Perception of risk and subjective health among victims of the Chernobyl disaster

Soc Sci Med. 2003 Feb;56(3):569-72. doi: 10.1016/s0277-9536(02)00062-x.


Several studies have demonstrated that the nuclear power plant accident at Chernobyl in 1986 had a strong impact on the subjective health of the inhabitants in the surrounding regions and that the majority of these health complaints appear to be stress-related. An epidemiological survey among the adult population of the Gomel region in Belarus near Chernobyl showed higher rates of self-reported health problems, psychological distress and medical service use in this region than in a comparable unexposed region. This paper presents an analysis of data on cognitive factors that were collected in this study. The findings support the hypothesis that cognitive variables such as risk perception and sense of control play an important role as mediating factors in the explanation of the observed health differences between the exposed and non-exposed regions. A tentative model is presented to further clarify the role of risk perception in the occurrence of non-specific health complaints after such ecological disasters.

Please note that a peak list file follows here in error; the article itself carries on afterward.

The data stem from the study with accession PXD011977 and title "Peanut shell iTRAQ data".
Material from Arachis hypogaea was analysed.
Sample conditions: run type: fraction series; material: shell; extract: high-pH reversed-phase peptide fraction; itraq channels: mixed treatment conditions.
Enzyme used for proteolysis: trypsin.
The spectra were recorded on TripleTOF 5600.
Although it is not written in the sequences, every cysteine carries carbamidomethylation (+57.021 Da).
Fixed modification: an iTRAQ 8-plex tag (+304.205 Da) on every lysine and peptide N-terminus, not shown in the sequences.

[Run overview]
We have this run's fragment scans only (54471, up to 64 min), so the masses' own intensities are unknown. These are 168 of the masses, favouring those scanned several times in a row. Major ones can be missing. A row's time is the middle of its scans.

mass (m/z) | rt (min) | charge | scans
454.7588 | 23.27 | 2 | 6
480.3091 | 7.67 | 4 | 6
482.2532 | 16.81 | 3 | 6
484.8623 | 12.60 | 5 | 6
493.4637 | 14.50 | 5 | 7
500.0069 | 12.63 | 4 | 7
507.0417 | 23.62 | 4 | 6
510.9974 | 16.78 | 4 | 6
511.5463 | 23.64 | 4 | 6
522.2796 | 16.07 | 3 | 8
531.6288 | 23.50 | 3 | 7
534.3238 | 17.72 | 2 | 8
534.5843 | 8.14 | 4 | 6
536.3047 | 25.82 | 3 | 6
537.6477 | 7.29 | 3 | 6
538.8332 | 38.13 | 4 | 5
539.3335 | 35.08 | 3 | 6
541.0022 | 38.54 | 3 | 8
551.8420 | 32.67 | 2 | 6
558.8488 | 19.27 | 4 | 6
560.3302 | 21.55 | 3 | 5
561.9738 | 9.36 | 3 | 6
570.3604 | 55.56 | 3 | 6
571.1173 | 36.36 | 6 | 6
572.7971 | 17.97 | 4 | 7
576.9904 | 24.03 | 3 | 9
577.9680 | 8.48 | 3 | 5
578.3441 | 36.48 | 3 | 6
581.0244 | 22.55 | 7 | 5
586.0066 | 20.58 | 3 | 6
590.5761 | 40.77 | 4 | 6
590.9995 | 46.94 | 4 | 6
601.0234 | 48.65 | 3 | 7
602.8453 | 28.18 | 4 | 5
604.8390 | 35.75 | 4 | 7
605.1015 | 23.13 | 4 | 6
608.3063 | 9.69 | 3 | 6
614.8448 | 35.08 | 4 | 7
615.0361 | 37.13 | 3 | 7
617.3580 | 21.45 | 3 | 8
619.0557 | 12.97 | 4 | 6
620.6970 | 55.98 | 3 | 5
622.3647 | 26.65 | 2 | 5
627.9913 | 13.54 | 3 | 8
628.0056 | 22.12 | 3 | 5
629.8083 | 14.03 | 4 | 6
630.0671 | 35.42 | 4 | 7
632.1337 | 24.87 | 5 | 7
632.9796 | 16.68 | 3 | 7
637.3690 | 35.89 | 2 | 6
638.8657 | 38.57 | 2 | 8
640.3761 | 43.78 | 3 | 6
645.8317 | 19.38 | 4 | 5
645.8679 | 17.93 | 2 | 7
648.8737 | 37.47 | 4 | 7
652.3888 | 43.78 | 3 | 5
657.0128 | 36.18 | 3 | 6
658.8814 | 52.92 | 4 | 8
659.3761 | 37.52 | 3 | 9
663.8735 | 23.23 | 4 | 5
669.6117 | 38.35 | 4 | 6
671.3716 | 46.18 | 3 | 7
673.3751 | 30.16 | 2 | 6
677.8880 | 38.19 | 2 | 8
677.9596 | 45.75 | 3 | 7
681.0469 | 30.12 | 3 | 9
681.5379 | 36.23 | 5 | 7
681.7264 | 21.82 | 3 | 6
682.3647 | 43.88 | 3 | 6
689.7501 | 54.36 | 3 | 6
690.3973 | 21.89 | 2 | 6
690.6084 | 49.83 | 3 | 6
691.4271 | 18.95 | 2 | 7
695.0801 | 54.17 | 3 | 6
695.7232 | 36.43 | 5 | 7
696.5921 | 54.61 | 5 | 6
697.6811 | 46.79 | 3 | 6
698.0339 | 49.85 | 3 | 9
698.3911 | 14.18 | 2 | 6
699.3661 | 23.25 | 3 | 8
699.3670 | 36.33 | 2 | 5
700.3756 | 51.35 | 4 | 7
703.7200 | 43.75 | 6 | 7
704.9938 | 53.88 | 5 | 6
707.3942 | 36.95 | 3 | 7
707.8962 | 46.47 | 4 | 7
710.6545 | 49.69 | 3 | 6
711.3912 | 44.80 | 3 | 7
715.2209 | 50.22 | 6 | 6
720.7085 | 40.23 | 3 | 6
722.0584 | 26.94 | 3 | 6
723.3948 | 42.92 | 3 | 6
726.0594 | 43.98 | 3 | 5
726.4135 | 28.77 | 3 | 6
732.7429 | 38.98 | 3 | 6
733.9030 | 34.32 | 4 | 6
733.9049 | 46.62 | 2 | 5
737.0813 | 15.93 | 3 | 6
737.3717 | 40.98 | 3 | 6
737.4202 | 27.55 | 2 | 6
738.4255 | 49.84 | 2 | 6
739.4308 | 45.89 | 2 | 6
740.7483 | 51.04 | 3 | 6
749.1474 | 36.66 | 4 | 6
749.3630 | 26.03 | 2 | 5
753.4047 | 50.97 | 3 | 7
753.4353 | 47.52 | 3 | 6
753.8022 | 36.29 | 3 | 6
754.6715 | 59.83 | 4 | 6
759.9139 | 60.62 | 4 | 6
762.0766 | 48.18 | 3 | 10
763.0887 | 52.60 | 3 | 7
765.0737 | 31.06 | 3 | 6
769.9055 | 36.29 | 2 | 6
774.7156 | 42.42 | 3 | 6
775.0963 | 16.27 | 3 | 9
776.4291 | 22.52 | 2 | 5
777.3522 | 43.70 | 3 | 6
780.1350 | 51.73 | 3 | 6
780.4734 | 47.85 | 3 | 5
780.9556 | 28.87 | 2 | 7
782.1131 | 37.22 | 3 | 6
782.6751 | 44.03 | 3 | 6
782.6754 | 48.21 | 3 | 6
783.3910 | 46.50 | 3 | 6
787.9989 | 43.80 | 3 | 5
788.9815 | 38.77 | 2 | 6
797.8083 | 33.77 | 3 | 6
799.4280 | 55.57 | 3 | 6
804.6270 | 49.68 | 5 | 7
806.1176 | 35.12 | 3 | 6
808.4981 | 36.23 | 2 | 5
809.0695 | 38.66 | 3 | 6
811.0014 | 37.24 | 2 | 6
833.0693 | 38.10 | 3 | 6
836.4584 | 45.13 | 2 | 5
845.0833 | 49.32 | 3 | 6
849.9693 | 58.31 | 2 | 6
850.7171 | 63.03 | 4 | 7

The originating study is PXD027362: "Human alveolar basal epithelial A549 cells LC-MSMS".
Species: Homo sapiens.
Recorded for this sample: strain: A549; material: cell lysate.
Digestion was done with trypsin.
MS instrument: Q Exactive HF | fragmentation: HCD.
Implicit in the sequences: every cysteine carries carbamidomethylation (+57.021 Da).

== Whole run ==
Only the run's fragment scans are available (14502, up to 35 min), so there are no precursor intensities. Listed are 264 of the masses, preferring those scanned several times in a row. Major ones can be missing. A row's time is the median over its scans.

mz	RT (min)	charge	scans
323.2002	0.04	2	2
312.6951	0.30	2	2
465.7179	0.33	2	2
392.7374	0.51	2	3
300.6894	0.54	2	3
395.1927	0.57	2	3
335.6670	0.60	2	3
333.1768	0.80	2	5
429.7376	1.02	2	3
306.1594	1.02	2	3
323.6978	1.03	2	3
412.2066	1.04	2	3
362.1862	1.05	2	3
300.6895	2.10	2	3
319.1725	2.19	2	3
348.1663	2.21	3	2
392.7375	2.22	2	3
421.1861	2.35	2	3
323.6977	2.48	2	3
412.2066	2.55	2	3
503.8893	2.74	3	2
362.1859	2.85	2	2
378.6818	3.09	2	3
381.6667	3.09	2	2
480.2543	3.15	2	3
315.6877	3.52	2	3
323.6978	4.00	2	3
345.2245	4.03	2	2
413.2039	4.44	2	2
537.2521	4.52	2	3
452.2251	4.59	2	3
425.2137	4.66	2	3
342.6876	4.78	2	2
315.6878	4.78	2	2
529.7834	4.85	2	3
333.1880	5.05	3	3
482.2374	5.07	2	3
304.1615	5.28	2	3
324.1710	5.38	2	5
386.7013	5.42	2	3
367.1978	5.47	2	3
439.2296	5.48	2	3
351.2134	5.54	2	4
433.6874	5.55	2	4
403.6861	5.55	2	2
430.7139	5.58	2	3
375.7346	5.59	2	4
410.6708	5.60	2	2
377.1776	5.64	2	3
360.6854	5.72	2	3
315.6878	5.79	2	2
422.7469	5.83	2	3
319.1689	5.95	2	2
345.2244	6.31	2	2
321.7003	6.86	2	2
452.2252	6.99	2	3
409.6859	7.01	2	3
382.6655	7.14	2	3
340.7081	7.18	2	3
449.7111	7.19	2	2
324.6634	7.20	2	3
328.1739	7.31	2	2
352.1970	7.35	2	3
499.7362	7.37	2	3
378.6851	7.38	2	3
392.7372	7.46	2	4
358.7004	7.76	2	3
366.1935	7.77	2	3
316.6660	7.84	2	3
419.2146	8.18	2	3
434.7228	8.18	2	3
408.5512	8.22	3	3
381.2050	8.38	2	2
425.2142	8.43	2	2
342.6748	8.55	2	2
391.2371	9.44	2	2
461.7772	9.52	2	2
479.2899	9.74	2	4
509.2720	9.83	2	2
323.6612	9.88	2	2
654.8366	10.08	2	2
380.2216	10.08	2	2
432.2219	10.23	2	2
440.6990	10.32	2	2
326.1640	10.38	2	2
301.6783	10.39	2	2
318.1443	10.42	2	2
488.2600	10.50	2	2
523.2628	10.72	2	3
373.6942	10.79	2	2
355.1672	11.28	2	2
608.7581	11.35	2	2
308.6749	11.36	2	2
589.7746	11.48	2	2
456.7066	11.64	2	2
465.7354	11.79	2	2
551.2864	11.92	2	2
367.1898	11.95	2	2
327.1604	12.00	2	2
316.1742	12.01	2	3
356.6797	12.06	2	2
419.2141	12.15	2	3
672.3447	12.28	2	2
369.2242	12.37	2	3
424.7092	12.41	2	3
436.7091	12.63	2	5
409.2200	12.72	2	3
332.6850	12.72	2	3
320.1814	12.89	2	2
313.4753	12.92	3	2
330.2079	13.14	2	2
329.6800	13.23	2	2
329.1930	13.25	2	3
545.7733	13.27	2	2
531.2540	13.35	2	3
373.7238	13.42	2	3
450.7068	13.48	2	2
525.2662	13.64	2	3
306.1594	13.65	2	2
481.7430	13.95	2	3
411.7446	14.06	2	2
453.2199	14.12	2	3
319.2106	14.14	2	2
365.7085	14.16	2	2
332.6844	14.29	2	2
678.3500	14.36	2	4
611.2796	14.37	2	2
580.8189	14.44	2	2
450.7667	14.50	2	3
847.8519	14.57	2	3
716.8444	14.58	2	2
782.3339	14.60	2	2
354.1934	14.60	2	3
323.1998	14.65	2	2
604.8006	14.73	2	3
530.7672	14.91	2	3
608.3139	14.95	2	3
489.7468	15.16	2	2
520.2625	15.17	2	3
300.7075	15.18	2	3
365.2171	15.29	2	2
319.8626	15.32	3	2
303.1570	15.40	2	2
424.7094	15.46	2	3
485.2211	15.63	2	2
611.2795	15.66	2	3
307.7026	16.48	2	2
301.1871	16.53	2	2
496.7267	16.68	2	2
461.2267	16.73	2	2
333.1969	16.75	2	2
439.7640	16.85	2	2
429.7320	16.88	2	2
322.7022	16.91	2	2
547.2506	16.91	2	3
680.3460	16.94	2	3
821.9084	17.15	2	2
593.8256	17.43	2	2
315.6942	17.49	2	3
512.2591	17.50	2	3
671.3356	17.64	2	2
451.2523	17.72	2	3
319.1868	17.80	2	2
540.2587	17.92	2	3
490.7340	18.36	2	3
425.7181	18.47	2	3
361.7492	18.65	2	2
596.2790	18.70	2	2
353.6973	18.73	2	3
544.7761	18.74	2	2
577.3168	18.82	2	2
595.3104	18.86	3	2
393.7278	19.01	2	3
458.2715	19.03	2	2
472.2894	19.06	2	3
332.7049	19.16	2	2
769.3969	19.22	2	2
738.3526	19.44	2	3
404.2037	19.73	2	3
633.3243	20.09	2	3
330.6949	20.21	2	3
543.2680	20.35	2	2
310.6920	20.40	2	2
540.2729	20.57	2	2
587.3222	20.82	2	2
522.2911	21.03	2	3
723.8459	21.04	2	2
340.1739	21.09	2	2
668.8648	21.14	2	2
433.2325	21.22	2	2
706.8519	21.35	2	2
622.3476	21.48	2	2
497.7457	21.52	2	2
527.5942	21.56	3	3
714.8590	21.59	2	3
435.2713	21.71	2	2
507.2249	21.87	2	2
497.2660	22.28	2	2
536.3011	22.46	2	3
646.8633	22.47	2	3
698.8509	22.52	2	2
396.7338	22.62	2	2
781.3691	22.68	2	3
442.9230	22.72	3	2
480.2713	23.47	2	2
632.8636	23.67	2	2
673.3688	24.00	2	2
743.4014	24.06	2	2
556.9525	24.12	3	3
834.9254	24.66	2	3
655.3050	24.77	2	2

MeSH terms

  • Adult
  • Attitude to Health* / ethnology
  • Cognition
  • Disasters*
  • Environmental Exposure*
  • Explosions*
  • Health Status Indicators*
  • Humans
  • Power Plants
  • Radiation Injuries / complications
  • Radiation Injuries / psychology*
  • Radioactive Hazard Release / psychology*
  • Republic of Belarus
  • Risk Assessment
  • Russia
  • Social Perception
  • Ukraine